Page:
The finance ministry today said it has gradually abolished various cesses on goods and services in the last three Budgets, and 13 more through the Taxation Laws Amendment Act 2017, in the run-up to the July 1 rollout of GST. However, seven cesses will continue to be levied on the Goods and Services Tax regime since they pertain to customs or goods which are not covered by it. These are Education Cess on Imported Goods, Secondary and Higher Education Cess on Imported Goods, Cess on Crude Petroleum Oil, Additional Duty of Excise on Motor Spirit and diesel oil (Road Cess), Special Additional Duty of Excise on Motor Spirit and NCCD on Tobacco and Tobacco Products and Crude Petroleum Oil.
In a statement, the finance ministry said that by gradually abolishing various cesses on goods and services it prepared the ground for smooth roll-out of GST from July 1, 2017. “The Central Government has taken this step in stages by abolishing various cesses so that it is easier to fit in various goods and services in different tax slabs for GST,” it said. In the 2015-16 Budget, the government had abolished education cess, including secondary and higher education cess on taxable services. In 2016-17 Budget, it abolished cess on cement, strawboard. Also by amending Labour Welfare Cess Act, 1976, three cesses — Iron Ore Mines, Manganese Ore Mines and Chrome Ore Mines were abolished. Tobacco Cess was removed by amending the Tobacco Cess Act 1975, and Cine Workers Welfare Cess was abolished by amending the Cine Workers’ Welfare Cess Act 1981 among others. In the 2017-18 Budget, the Central Government abolished Research and Development Cess by amending the Research and Development Cess Act.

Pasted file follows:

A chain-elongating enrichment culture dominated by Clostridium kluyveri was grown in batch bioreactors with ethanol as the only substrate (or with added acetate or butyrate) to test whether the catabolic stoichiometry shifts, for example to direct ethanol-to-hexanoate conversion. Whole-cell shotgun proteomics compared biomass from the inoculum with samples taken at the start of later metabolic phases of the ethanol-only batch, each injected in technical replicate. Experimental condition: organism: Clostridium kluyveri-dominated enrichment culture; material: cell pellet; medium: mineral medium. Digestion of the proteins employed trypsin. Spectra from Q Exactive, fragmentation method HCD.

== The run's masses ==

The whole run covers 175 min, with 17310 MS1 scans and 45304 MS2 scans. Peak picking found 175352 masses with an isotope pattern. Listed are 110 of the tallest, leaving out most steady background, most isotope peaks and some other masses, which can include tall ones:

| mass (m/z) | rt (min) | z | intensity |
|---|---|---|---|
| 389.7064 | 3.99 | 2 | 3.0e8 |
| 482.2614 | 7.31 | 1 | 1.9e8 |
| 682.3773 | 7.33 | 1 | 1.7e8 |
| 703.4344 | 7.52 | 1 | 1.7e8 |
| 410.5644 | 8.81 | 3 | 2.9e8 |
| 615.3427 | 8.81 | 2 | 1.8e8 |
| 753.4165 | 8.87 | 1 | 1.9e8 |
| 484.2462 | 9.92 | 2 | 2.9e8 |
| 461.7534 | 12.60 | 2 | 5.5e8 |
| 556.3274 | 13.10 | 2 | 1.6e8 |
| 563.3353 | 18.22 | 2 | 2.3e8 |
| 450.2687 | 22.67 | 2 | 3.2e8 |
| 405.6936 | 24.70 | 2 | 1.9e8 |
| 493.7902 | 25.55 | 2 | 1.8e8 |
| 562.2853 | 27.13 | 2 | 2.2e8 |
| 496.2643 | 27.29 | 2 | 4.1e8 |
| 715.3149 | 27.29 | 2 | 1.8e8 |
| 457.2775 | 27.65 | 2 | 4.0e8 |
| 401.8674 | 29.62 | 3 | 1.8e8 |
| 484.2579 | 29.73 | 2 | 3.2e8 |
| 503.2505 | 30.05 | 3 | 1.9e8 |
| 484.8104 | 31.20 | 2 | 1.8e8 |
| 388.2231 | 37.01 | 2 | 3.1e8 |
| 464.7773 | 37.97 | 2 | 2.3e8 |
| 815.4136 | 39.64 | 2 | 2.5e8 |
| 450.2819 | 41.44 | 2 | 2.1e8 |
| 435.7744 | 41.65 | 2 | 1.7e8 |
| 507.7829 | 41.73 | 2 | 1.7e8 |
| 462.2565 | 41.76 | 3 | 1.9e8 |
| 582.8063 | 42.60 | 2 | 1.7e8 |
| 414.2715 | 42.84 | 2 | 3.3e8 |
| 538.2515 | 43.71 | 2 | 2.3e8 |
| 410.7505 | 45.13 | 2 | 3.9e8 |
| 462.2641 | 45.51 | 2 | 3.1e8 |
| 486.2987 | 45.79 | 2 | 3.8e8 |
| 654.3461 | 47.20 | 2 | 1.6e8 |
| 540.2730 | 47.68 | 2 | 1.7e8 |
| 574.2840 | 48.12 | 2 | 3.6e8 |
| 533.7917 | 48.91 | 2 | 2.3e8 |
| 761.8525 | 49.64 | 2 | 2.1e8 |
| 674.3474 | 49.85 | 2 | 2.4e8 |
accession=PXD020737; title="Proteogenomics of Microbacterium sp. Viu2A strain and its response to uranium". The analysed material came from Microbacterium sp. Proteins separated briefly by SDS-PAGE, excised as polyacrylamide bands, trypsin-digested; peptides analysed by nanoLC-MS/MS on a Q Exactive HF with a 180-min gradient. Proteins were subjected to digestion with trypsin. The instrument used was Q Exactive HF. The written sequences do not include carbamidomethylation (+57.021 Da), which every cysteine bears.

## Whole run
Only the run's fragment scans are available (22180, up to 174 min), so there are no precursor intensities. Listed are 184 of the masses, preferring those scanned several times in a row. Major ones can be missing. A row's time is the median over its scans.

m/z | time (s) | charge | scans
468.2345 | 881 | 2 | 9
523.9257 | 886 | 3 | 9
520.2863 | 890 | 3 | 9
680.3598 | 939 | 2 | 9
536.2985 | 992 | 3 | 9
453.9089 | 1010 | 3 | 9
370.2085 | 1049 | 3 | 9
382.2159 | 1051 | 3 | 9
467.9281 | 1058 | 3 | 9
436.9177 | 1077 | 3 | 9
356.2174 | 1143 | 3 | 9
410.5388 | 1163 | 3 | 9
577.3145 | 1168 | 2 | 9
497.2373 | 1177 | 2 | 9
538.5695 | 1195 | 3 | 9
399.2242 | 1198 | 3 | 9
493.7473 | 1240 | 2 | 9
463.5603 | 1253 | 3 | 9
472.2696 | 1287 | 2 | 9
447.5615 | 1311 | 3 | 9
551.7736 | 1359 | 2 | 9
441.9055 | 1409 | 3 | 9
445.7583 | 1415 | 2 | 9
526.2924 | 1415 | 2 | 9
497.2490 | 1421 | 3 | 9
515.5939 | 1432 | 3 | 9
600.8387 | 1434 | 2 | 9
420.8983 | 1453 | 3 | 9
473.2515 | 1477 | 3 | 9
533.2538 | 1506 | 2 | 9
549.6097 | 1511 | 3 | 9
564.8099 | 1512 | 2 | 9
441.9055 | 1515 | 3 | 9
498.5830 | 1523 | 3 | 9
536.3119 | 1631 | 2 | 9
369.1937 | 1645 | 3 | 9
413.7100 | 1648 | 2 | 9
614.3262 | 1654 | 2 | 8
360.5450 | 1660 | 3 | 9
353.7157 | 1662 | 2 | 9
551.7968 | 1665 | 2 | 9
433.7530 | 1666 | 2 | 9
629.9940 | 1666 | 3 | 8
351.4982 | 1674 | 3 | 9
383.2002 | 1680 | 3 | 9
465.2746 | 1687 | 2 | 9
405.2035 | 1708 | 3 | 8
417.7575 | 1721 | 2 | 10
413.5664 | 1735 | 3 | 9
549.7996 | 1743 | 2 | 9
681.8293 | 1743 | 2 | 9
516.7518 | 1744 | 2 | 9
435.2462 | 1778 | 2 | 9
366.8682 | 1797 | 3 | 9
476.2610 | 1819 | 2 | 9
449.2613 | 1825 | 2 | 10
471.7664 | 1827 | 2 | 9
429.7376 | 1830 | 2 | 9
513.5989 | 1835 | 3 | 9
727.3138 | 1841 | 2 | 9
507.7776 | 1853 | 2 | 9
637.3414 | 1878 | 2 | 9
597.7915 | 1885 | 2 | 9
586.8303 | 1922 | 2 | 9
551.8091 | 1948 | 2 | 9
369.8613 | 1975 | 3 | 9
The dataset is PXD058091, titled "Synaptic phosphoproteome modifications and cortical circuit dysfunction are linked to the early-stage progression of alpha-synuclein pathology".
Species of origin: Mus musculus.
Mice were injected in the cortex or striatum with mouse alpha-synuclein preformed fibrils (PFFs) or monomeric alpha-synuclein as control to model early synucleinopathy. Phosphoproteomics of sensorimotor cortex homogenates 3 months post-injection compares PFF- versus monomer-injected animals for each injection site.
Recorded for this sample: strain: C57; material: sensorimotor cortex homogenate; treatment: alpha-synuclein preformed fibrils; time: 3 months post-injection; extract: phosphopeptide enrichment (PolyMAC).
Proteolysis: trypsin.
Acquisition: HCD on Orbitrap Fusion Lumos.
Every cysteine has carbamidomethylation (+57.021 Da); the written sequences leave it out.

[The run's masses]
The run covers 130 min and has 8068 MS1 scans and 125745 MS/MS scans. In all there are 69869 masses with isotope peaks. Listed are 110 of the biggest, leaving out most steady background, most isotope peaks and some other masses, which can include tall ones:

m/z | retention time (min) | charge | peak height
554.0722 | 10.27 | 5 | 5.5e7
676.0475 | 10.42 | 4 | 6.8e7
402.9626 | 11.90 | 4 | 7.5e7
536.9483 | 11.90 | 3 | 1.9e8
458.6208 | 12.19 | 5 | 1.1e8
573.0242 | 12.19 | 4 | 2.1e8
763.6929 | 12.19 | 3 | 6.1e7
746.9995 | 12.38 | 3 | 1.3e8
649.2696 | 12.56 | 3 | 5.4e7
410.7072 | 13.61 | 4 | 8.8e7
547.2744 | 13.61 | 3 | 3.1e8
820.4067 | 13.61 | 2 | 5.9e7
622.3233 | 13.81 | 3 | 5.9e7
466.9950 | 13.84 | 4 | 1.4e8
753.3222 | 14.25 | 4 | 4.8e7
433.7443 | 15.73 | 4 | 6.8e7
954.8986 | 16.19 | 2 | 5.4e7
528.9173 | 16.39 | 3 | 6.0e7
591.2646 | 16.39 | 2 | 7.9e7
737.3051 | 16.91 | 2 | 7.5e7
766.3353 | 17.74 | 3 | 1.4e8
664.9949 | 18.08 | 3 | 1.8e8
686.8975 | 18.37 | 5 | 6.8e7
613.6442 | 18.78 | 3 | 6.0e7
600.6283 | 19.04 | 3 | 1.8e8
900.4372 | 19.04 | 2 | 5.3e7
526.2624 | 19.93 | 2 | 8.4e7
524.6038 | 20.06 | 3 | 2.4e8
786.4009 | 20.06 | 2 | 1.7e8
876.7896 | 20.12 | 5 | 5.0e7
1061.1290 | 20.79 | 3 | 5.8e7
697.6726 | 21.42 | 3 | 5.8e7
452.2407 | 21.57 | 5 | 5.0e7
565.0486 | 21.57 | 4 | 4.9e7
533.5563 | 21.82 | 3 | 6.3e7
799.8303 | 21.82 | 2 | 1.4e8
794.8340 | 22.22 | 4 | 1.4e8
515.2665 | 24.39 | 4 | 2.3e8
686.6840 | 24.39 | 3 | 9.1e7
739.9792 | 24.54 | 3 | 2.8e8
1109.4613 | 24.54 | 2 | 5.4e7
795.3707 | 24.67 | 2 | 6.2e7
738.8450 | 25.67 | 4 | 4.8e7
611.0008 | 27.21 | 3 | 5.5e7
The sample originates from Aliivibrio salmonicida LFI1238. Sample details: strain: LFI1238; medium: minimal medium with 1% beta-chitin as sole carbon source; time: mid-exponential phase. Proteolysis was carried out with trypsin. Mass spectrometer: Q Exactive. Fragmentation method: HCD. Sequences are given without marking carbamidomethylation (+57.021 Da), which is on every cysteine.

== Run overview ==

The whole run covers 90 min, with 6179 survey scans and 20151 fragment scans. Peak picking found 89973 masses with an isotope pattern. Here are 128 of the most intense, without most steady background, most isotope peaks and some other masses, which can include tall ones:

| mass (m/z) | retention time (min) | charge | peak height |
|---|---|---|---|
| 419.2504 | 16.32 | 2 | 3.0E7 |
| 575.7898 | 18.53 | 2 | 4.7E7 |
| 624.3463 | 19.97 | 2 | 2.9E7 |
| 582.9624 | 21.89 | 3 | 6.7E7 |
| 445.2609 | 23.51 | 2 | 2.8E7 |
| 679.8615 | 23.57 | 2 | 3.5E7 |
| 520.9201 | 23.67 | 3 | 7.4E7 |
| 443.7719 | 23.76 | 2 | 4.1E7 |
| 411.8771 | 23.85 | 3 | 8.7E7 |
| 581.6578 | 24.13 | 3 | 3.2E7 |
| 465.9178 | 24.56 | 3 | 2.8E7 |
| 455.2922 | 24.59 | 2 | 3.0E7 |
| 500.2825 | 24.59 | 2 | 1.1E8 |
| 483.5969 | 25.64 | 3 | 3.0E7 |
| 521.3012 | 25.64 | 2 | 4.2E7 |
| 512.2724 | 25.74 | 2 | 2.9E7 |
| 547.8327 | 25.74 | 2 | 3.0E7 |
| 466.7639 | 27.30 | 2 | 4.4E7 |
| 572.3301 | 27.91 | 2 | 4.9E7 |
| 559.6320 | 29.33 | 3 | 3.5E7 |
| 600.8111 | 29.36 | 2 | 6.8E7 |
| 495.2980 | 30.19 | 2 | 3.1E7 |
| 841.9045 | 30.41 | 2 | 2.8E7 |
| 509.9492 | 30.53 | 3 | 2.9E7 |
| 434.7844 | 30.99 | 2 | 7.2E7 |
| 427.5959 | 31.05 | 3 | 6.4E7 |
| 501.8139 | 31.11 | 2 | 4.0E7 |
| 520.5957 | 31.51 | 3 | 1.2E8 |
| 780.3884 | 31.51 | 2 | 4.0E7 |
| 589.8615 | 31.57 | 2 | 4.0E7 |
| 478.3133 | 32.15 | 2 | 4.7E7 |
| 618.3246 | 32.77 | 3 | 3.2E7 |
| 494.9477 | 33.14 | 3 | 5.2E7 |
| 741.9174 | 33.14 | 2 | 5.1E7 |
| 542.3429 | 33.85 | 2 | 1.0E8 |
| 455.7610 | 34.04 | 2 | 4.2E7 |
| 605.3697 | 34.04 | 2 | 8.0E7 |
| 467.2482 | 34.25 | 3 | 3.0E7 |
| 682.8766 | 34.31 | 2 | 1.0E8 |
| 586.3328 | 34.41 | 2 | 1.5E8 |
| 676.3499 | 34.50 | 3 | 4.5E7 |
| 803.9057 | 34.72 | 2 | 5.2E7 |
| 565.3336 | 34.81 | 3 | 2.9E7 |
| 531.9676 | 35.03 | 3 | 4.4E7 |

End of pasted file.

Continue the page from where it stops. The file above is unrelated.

Further through the Taxation Laws Amendment Act 2017, the 13 cesses were abolished. These included clean energy cess, swachh bharat cess, infrastructure cess, krishi kalyan cess cess on rubber, beedis, tea, sugar, water consumed by certain industries and by local authorities and that on manufactured jute goods. Parliament had in April cleared the Taxation Laws Amendment Act 2017, which amends the Customs and Excise Act to make them compliant with the new GST regime. “However, the date of the implementation will coincide with the date of the GST roll-out,” the ministry said. The government plans to roll out GST, the biggest taxation reform since Independence, from July 1. It will subsume 16 different levies, including excise, VAT, service tax and other local levies. The Centre and states have agreed to a four tier GST tax rate – 5, 12, 18 and 28 per cent and have fitted all most all goods and services in various slabs. Besides, on top of the 28 percent rate, a cess would be levied on luxury and demerit goods.